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   Discussion Top


18p syndrome is also called as monosomy 18p, 18p deletion syndrome, de Grouchy syndrome, type 1. [3] This rare syndrome characteristically presents with variable mental retardation, growth retardation, low height, pectus excavatum, craniofacial malformations including long ear, ptosis, microcephaly and short neck. [1] There are very few reported cases with alobar holoprosencephaly, single nostril as present in our case. [1],[4] The severity of holoprosencephaly varies from cyclopy to facial malformations with a central incisor. Four genes: SHH (7q36), ZIC2 (13q32), SIX3 (2p21) and TGIF are associated with holoprosencephaly. [1] Gonodal dysgenesis, menstrual and fertility disorders have been reported. [1] Other abnormalities such as blepharoptosis, mid-facial hypoplasia, flat face, hypertelorism, renal hypoplasia, cardiopathy, cebocephaly, dystonia can be observed. [1],[2] Nearly 85% of the cases have originated from a de novo deletion and less often from familial origin. [1] Mental retardation varies from mild to severe with IQ between 45 and 50. [2] Growth retardation is associated with growth hormone deficiency and responds well to hormone supplementation. [2] Affected parents can show 18p 11.2 deletion and it has been observed that women transmit unbalanced chromosome aberration more frequently than men, but Schaub et al. concluded equal parental origin of the condition. [2],[5] Maranda et al. (2006) in their study have reported a case of familial transition. [2] A study by Schaub et al. identified that in deletion of chromosome 18, the majority of the breakpoints were located between markers D18S852 on 18p and D18S1149 on 18q, a distance of approximately 4 Mb. [5]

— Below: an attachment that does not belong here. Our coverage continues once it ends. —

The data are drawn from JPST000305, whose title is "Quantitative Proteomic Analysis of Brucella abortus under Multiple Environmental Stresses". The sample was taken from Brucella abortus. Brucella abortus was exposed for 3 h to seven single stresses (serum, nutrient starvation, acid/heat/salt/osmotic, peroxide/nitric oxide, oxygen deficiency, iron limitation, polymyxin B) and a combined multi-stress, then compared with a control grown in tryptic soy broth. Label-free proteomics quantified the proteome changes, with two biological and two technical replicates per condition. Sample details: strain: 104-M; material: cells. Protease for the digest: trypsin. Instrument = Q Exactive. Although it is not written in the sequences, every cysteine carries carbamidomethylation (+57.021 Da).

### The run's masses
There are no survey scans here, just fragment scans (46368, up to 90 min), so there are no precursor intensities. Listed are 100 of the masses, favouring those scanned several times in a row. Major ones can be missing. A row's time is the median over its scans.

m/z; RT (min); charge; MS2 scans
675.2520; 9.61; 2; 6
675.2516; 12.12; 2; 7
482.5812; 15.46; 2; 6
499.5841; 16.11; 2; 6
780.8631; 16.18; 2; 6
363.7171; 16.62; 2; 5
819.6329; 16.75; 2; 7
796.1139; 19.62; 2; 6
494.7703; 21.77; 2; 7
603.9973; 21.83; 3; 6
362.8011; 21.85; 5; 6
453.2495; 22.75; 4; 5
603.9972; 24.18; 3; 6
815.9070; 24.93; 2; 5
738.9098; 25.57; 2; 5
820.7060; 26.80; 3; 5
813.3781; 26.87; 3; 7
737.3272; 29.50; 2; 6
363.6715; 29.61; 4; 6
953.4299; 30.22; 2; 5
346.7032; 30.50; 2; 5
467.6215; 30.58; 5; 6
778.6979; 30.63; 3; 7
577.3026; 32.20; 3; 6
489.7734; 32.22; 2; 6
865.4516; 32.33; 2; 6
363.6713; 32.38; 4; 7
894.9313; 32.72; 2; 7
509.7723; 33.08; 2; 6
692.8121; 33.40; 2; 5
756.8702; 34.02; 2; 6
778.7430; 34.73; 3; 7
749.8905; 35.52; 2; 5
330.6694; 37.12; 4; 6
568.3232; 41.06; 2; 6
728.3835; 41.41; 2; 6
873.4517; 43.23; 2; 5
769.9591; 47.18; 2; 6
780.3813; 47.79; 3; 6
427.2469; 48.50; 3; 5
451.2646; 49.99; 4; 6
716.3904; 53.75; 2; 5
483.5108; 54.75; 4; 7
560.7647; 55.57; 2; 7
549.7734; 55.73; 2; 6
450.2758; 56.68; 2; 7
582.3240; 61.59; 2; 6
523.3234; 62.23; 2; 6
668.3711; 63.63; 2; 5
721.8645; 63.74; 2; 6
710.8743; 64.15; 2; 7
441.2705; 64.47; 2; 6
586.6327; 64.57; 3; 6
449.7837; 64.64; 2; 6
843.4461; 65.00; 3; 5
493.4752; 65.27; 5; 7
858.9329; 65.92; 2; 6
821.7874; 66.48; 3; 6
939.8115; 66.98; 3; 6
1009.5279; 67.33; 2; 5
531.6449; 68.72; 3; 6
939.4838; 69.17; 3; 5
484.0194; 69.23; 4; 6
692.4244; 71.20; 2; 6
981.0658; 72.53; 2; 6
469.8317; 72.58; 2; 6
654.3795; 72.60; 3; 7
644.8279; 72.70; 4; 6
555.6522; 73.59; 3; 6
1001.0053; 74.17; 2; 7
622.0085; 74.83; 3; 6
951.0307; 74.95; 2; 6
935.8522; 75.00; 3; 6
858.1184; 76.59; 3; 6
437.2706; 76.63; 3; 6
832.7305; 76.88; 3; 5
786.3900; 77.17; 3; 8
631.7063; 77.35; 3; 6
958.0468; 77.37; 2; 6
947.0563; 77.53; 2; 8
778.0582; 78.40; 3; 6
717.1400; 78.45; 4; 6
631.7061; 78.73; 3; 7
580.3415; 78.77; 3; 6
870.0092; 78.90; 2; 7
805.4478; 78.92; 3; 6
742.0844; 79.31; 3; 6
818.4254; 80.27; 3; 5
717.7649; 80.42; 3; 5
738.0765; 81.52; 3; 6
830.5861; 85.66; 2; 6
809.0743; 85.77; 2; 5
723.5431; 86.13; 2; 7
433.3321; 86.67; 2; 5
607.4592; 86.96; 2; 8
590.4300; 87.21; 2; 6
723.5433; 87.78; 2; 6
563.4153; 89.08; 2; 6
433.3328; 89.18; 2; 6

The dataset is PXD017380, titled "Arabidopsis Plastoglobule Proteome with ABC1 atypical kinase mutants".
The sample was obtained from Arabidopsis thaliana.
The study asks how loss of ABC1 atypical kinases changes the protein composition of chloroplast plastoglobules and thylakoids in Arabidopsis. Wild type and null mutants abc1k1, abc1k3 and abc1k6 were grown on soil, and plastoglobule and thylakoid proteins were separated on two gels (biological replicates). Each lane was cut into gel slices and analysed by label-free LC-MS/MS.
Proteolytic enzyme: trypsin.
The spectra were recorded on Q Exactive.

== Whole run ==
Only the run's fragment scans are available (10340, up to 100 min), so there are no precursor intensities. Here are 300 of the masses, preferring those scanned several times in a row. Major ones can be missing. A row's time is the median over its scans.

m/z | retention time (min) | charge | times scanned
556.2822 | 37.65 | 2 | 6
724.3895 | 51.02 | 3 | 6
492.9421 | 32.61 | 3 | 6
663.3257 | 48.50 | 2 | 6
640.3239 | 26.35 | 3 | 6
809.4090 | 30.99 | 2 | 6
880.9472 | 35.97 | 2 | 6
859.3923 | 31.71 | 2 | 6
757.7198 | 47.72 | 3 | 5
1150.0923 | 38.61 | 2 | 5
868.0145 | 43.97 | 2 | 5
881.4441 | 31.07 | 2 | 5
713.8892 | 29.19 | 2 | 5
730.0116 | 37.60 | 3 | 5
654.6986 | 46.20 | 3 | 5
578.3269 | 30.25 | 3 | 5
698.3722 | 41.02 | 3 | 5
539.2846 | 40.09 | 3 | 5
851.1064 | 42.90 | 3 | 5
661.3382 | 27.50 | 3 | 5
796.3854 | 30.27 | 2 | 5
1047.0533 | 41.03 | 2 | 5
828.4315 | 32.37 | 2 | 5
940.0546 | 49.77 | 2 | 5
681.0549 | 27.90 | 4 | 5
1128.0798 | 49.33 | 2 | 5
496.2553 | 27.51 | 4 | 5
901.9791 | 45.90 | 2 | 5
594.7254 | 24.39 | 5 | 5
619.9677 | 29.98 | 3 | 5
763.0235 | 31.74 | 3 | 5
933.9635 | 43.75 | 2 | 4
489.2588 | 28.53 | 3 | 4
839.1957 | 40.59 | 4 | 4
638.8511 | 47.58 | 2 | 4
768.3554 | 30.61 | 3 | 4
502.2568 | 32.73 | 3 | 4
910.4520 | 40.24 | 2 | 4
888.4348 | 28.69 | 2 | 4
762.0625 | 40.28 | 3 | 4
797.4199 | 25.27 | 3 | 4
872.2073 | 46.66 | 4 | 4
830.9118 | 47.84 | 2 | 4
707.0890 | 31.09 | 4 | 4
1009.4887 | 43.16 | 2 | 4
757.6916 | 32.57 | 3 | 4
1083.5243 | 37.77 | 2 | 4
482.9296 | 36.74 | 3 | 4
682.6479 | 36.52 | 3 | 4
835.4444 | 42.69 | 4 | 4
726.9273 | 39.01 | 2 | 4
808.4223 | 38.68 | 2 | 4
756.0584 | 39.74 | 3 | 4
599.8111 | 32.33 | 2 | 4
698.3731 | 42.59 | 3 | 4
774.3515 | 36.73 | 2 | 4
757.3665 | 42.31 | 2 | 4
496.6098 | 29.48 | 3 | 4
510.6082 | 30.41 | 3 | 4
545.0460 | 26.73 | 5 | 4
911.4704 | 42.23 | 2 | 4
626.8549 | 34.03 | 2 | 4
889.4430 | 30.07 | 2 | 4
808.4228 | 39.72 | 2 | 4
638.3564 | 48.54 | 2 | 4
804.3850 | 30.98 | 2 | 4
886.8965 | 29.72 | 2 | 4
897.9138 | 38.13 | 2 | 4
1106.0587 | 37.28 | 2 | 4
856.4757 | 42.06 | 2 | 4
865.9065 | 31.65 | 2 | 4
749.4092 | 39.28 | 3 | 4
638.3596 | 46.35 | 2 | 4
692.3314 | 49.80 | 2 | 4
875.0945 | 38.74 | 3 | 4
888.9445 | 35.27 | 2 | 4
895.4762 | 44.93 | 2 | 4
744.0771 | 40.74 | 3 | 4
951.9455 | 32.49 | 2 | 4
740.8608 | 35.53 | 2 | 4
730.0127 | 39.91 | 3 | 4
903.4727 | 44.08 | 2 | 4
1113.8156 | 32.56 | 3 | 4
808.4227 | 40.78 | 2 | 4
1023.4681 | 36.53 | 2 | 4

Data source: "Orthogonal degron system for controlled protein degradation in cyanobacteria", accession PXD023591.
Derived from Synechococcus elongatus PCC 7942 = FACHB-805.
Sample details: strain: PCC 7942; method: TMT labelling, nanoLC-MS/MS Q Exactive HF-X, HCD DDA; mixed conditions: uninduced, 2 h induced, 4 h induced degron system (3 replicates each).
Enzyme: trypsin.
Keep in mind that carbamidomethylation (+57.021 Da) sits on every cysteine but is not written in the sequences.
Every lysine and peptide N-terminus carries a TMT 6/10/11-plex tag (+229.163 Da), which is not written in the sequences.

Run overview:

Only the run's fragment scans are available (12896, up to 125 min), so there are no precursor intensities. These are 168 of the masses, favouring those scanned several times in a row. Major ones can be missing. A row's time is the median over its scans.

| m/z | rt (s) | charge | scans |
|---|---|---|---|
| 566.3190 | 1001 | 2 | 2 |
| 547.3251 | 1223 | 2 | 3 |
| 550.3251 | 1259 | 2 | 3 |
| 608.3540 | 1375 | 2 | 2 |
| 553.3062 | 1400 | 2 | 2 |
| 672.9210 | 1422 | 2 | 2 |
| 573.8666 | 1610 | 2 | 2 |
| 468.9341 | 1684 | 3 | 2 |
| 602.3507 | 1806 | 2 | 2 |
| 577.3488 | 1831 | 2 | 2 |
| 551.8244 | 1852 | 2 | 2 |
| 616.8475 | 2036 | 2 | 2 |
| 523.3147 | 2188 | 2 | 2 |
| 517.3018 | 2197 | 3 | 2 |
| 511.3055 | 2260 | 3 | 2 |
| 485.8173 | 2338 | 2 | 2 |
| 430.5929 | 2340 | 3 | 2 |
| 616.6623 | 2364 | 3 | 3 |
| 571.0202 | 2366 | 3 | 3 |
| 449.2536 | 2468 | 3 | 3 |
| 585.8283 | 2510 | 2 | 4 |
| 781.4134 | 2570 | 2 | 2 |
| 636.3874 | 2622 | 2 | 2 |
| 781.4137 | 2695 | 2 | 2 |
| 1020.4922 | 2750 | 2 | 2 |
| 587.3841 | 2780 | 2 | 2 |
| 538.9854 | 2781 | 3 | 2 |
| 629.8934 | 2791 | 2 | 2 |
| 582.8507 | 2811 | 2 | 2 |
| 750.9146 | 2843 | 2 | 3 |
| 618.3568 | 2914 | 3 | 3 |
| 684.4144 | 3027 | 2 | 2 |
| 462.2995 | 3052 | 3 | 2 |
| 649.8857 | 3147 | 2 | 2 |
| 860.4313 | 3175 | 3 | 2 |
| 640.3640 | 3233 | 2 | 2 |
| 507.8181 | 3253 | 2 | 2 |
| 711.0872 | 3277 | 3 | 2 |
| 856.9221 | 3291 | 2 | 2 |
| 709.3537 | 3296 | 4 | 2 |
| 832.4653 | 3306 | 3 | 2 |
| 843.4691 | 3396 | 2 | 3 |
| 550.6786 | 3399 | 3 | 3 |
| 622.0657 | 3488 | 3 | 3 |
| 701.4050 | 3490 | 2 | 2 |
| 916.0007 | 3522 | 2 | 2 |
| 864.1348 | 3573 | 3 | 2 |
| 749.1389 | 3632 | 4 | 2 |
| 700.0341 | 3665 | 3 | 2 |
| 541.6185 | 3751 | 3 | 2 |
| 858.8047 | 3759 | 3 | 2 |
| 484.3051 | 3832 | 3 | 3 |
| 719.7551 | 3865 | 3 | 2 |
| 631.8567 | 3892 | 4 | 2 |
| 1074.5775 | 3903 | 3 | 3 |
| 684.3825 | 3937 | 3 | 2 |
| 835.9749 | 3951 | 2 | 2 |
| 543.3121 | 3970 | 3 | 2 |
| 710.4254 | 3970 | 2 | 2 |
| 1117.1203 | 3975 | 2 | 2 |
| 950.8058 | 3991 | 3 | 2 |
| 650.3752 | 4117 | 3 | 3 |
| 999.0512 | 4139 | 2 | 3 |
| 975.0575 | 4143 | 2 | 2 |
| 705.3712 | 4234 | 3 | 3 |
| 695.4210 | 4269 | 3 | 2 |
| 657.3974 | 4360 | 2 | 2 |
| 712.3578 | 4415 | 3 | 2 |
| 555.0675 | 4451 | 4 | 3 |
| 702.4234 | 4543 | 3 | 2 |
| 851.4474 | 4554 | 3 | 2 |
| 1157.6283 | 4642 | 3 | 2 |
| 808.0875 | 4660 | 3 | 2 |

Orofacial findings observed in this syndrome can be long philtrum, microstomy, malocclusion, dental hypoplasia, downturned corners of mouth and delayed eruption of teeth. [1],[6] Hermesch et al. (2000) observed quite similar prevalence of dental caries in genetically unaffected siblings and reported lower caries risk than previous reports. [6] [Table 1] lists out the clinical and other features observed in deletion 18p syndrome. [1],[2],[4],[5],[6] Prenatal diagnosis of this syndrome can be done through amniocentesis. [1] Chromosomal analysis and clinical examination can help in diagnosing the condition. There is a poor prognosis for those with severe brain malformations, most often they die in the newborn. There is low recurrence risk rate to siblings for those cases that arise de novo. If one of the parents is a carrier of an 18 p deletion then the risk of recurrence will be as high as 50% if the 18p deletion is present in a homogeneous state or lower if the 18p deletion is present in a mosaic state. [3] Parents should be counseled about the condition and its carrier status. Based on parental carrier status of 18p deletion further issue can be planned. If parents wish to have a child then in vitro fertilization can be advised with embryo biopsy and only healthy embryos are transferred to mother uterus to prevent transmission of 18p deletion. [8]